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EPA Writes NeighborhoodNet
Provides New Information On Autobody Shops, Their Emissions, and Training

April 4, 2002

NeighborhoodNet recently received a request from the Federal Environmental Protection Agency to publish additional information which has become available about emissions from Autobody Paint Shops. NeighborhoodNet spent considerable time a few years ago working with local, state, and Federal Agencies to determine the actual content of emissions from a local autobody paintshop. Until this research was completed at NeighborhoodNet's instigation, it had not been known that lead chromate, which is extremely toxic, is being emitted.

Ultimately, it was the Federal EPA which required a German paint manufacturer to release the information that its paints included lead chromate and zinc chromate. Lead and zinc chromate fall into a category of chemicals called hexavalent chromium compounds. Lead chromate also contains lead, which is toxic in its own right, although less so than hexavalent chromium. However, the amounts being emitted were determined to be small. No study was done of accumulations over time in the soil near the shop.

Following are the two letters from the EPA with links to their new material on emissions. A link to this article has now been added to the primary Autobody Shops and Pollution Article as requested by the EPA.

Many thanks to the EPA for taking the initiative to bring this to the attention of neighborhoods. I noted to the EPA that at this very moment there are neighborhoods, including Regency By The Lake that are fighting the placement of an autobody repair shop directly against their neighborhood.

Dear Mr. Phillips.

Your name was forwarded to me by a colleague at EPA (see message below). I found your web site while searching for information on toluene releases from auto body shops. Information on chemicals used by auto body shops can be found on a web site developed by the Environmental Protection Agency (EPA) as part of EPA's Design for the Environment (DfE) Auto Refinish Project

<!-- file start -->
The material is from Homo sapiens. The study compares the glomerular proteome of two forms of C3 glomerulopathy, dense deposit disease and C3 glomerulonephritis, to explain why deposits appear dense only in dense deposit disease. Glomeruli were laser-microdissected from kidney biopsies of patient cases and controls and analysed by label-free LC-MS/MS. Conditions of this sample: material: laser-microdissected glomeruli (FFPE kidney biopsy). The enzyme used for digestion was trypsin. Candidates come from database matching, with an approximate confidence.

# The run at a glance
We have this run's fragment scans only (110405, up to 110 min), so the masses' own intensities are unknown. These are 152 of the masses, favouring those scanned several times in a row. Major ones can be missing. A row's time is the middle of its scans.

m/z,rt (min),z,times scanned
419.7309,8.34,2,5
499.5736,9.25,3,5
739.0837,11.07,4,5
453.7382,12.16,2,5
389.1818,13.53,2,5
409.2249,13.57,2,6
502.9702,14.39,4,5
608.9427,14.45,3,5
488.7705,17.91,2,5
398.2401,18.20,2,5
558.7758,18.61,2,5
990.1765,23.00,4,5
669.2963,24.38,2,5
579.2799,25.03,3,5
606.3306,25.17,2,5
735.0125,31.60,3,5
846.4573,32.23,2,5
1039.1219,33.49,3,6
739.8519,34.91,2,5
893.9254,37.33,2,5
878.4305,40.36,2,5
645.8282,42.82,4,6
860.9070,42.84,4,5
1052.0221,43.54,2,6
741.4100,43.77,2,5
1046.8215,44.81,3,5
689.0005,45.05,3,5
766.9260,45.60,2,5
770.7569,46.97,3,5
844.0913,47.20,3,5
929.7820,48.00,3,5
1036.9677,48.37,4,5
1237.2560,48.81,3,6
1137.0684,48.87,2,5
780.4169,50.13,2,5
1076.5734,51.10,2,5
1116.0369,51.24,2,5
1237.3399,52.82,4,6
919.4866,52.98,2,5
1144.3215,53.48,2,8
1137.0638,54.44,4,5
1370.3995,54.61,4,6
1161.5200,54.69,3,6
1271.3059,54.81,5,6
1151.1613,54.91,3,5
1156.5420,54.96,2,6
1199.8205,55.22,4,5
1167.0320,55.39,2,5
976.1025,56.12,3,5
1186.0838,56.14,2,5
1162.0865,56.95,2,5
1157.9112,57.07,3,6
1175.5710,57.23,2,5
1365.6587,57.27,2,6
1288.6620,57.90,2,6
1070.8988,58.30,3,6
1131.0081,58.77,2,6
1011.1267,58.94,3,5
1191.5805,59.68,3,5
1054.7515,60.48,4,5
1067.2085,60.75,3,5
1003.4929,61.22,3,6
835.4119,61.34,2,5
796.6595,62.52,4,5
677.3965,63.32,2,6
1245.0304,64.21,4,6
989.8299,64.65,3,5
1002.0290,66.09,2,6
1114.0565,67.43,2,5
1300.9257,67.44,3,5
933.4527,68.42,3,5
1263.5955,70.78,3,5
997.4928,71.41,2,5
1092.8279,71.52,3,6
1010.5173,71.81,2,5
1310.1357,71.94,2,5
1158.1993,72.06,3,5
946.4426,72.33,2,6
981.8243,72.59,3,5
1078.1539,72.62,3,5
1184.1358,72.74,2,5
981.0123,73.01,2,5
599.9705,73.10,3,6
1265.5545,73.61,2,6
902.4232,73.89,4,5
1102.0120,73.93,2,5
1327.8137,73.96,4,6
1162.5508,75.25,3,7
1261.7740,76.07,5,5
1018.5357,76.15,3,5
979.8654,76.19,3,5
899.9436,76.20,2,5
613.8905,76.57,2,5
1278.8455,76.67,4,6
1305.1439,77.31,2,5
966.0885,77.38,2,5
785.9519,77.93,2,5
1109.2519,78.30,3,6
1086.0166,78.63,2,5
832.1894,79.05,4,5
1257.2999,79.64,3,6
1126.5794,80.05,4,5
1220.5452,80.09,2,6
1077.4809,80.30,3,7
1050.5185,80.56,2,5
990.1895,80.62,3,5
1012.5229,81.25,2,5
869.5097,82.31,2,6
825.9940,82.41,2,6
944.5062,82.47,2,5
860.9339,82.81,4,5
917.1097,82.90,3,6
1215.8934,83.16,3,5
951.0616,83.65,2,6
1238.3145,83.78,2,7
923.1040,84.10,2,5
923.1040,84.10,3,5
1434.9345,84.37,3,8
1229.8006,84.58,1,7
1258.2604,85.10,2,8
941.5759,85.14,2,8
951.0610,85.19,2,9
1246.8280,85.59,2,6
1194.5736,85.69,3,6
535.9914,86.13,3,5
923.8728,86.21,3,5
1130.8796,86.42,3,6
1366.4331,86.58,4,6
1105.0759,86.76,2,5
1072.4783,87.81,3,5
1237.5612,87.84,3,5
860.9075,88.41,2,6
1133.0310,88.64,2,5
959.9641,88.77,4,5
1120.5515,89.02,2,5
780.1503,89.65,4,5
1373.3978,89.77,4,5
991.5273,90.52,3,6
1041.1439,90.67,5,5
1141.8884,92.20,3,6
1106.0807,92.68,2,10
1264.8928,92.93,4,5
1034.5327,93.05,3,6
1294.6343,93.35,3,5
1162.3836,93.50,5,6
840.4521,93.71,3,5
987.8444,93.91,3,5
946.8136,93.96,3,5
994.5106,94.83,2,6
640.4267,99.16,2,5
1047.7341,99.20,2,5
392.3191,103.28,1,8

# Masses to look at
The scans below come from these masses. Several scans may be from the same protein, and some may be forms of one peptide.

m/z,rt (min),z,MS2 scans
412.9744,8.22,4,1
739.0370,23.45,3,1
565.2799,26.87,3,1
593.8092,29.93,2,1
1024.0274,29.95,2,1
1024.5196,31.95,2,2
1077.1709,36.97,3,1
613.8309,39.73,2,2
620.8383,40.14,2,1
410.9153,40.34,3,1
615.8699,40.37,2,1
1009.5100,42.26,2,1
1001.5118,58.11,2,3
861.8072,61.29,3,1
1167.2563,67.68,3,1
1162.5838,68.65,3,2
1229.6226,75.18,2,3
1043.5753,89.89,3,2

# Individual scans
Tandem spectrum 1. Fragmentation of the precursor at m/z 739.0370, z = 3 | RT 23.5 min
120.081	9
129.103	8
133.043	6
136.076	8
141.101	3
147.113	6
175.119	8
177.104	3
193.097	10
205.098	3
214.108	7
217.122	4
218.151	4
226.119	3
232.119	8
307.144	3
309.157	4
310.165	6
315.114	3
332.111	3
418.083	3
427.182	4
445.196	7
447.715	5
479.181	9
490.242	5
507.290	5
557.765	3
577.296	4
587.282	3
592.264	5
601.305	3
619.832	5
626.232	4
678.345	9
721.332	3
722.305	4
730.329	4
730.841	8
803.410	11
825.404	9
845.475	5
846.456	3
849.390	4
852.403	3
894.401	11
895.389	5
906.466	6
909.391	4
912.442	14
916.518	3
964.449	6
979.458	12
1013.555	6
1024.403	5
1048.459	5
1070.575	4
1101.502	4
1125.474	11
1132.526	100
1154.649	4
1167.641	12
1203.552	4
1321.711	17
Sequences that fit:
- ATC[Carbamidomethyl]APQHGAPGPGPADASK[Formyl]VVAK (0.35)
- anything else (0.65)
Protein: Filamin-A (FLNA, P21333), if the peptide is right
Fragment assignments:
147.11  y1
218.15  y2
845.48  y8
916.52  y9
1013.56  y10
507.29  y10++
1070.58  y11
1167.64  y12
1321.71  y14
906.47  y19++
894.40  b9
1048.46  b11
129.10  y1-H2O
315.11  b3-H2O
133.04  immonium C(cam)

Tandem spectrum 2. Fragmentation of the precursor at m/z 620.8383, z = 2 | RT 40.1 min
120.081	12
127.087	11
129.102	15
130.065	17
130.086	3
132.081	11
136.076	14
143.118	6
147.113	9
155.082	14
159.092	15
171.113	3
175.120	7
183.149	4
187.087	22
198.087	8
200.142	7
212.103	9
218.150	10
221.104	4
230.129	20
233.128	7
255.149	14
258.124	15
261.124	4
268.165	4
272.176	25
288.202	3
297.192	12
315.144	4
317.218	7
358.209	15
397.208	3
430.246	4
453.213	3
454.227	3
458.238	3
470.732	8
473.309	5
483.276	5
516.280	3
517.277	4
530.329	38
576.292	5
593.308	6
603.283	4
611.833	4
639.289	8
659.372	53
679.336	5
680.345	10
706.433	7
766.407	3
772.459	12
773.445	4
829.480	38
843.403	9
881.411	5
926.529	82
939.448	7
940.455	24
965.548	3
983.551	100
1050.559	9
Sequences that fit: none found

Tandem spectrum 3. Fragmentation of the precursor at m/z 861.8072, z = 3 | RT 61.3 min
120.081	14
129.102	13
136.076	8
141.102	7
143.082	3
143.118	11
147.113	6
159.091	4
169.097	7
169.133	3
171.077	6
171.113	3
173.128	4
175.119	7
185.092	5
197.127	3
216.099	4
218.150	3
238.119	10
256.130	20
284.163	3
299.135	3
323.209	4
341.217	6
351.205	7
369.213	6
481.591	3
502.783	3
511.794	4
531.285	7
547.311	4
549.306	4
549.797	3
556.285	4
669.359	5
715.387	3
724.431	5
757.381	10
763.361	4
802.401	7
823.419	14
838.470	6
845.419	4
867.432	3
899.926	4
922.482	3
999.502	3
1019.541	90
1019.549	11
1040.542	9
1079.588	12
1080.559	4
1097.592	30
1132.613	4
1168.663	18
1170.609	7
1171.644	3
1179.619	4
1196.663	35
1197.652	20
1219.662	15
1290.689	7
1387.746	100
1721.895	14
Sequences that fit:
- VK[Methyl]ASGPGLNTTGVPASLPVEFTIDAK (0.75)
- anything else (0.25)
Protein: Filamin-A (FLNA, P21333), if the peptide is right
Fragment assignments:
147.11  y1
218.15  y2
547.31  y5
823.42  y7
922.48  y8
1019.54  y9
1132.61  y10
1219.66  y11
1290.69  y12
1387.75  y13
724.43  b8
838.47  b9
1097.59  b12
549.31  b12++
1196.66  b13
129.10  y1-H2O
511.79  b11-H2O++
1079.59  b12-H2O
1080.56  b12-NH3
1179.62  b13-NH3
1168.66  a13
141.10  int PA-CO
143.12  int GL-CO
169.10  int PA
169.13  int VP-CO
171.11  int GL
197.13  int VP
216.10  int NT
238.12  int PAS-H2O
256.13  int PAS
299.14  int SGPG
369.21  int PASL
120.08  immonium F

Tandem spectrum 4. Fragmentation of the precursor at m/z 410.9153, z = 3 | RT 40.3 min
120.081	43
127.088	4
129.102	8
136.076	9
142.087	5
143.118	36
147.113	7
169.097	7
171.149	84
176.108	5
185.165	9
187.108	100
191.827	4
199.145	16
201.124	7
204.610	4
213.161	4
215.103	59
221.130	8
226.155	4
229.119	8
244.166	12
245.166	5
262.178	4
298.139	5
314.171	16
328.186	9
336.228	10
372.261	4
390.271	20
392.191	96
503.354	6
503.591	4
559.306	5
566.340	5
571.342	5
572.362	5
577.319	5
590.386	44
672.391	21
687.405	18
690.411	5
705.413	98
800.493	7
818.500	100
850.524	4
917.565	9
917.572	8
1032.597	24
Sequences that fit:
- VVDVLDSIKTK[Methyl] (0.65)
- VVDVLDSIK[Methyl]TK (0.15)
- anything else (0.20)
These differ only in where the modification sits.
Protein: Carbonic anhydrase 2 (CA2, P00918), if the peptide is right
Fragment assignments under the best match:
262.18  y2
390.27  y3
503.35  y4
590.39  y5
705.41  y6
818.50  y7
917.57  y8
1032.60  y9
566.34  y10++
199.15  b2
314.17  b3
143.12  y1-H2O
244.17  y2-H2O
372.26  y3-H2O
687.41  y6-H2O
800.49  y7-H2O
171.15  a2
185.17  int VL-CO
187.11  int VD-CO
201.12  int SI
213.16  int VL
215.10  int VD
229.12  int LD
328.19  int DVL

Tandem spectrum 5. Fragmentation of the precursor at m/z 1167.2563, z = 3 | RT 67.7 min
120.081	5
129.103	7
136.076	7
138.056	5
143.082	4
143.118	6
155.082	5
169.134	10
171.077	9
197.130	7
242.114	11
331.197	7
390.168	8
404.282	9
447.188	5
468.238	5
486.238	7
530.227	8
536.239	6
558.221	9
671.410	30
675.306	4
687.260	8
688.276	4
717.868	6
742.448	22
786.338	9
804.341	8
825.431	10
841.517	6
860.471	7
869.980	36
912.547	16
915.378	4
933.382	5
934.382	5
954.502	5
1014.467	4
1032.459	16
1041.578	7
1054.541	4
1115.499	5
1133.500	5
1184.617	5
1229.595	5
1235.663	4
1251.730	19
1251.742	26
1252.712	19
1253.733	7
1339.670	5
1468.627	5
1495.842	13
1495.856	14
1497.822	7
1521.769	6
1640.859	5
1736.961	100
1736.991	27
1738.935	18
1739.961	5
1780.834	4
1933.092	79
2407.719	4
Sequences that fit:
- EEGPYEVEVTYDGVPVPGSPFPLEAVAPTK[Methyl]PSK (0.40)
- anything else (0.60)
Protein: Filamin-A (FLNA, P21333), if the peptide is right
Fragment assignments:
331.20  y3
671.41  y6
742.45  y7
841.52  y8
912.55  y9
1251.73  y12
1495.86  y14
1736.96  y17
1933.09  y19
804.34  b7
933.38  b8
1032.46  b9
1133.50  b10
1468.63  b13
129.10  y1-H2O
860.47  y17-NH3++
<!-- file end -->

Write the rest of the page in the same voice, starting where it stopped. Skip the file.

EPA's Design for the Environment Program has been working with the collision repair industry to encourage best practices and technologies that reduce exposure and release of toxic chemicals in the auto body shop and surrounding neighborhood. As part of the DfE Auto Refinish Project, a team (industrial hygienist & painter) has conducted over 50 shop site visits to increase painters' awareness of potential risks associated with spray painting and related activities, and to encourage use of efficient spray guns and spray booths, along with appropriate personal protective equipment, to minimize exposure and release of toxic chemicals used in auto body shops.

In addition, the Design for the Environment Program developed a virtual auto body shop for shop owners, painters, and other interested parties that provides readily accessible information from government and industry sources on health & safety, MSDSs (on-line directly from several paint companies), best shop practices, pollution prevention & cost savings/benefits, user-friendly protective equipment, innovative technology, and many other areas of interest to the collision repair industry.

You may find these websites helpful in your efforts to identify chemicals used by auto refinishers and potential air emissions from shops. Please feel free to contact me or my colleague, David DiFiore, if you have any questions or need additional information.


Mary Cushmac
EPA Design for the Environment Program (7406M)
U.S. Environmental Protection Agency
1200 Pennsylvania Avenue, NW
Washington, DC 20460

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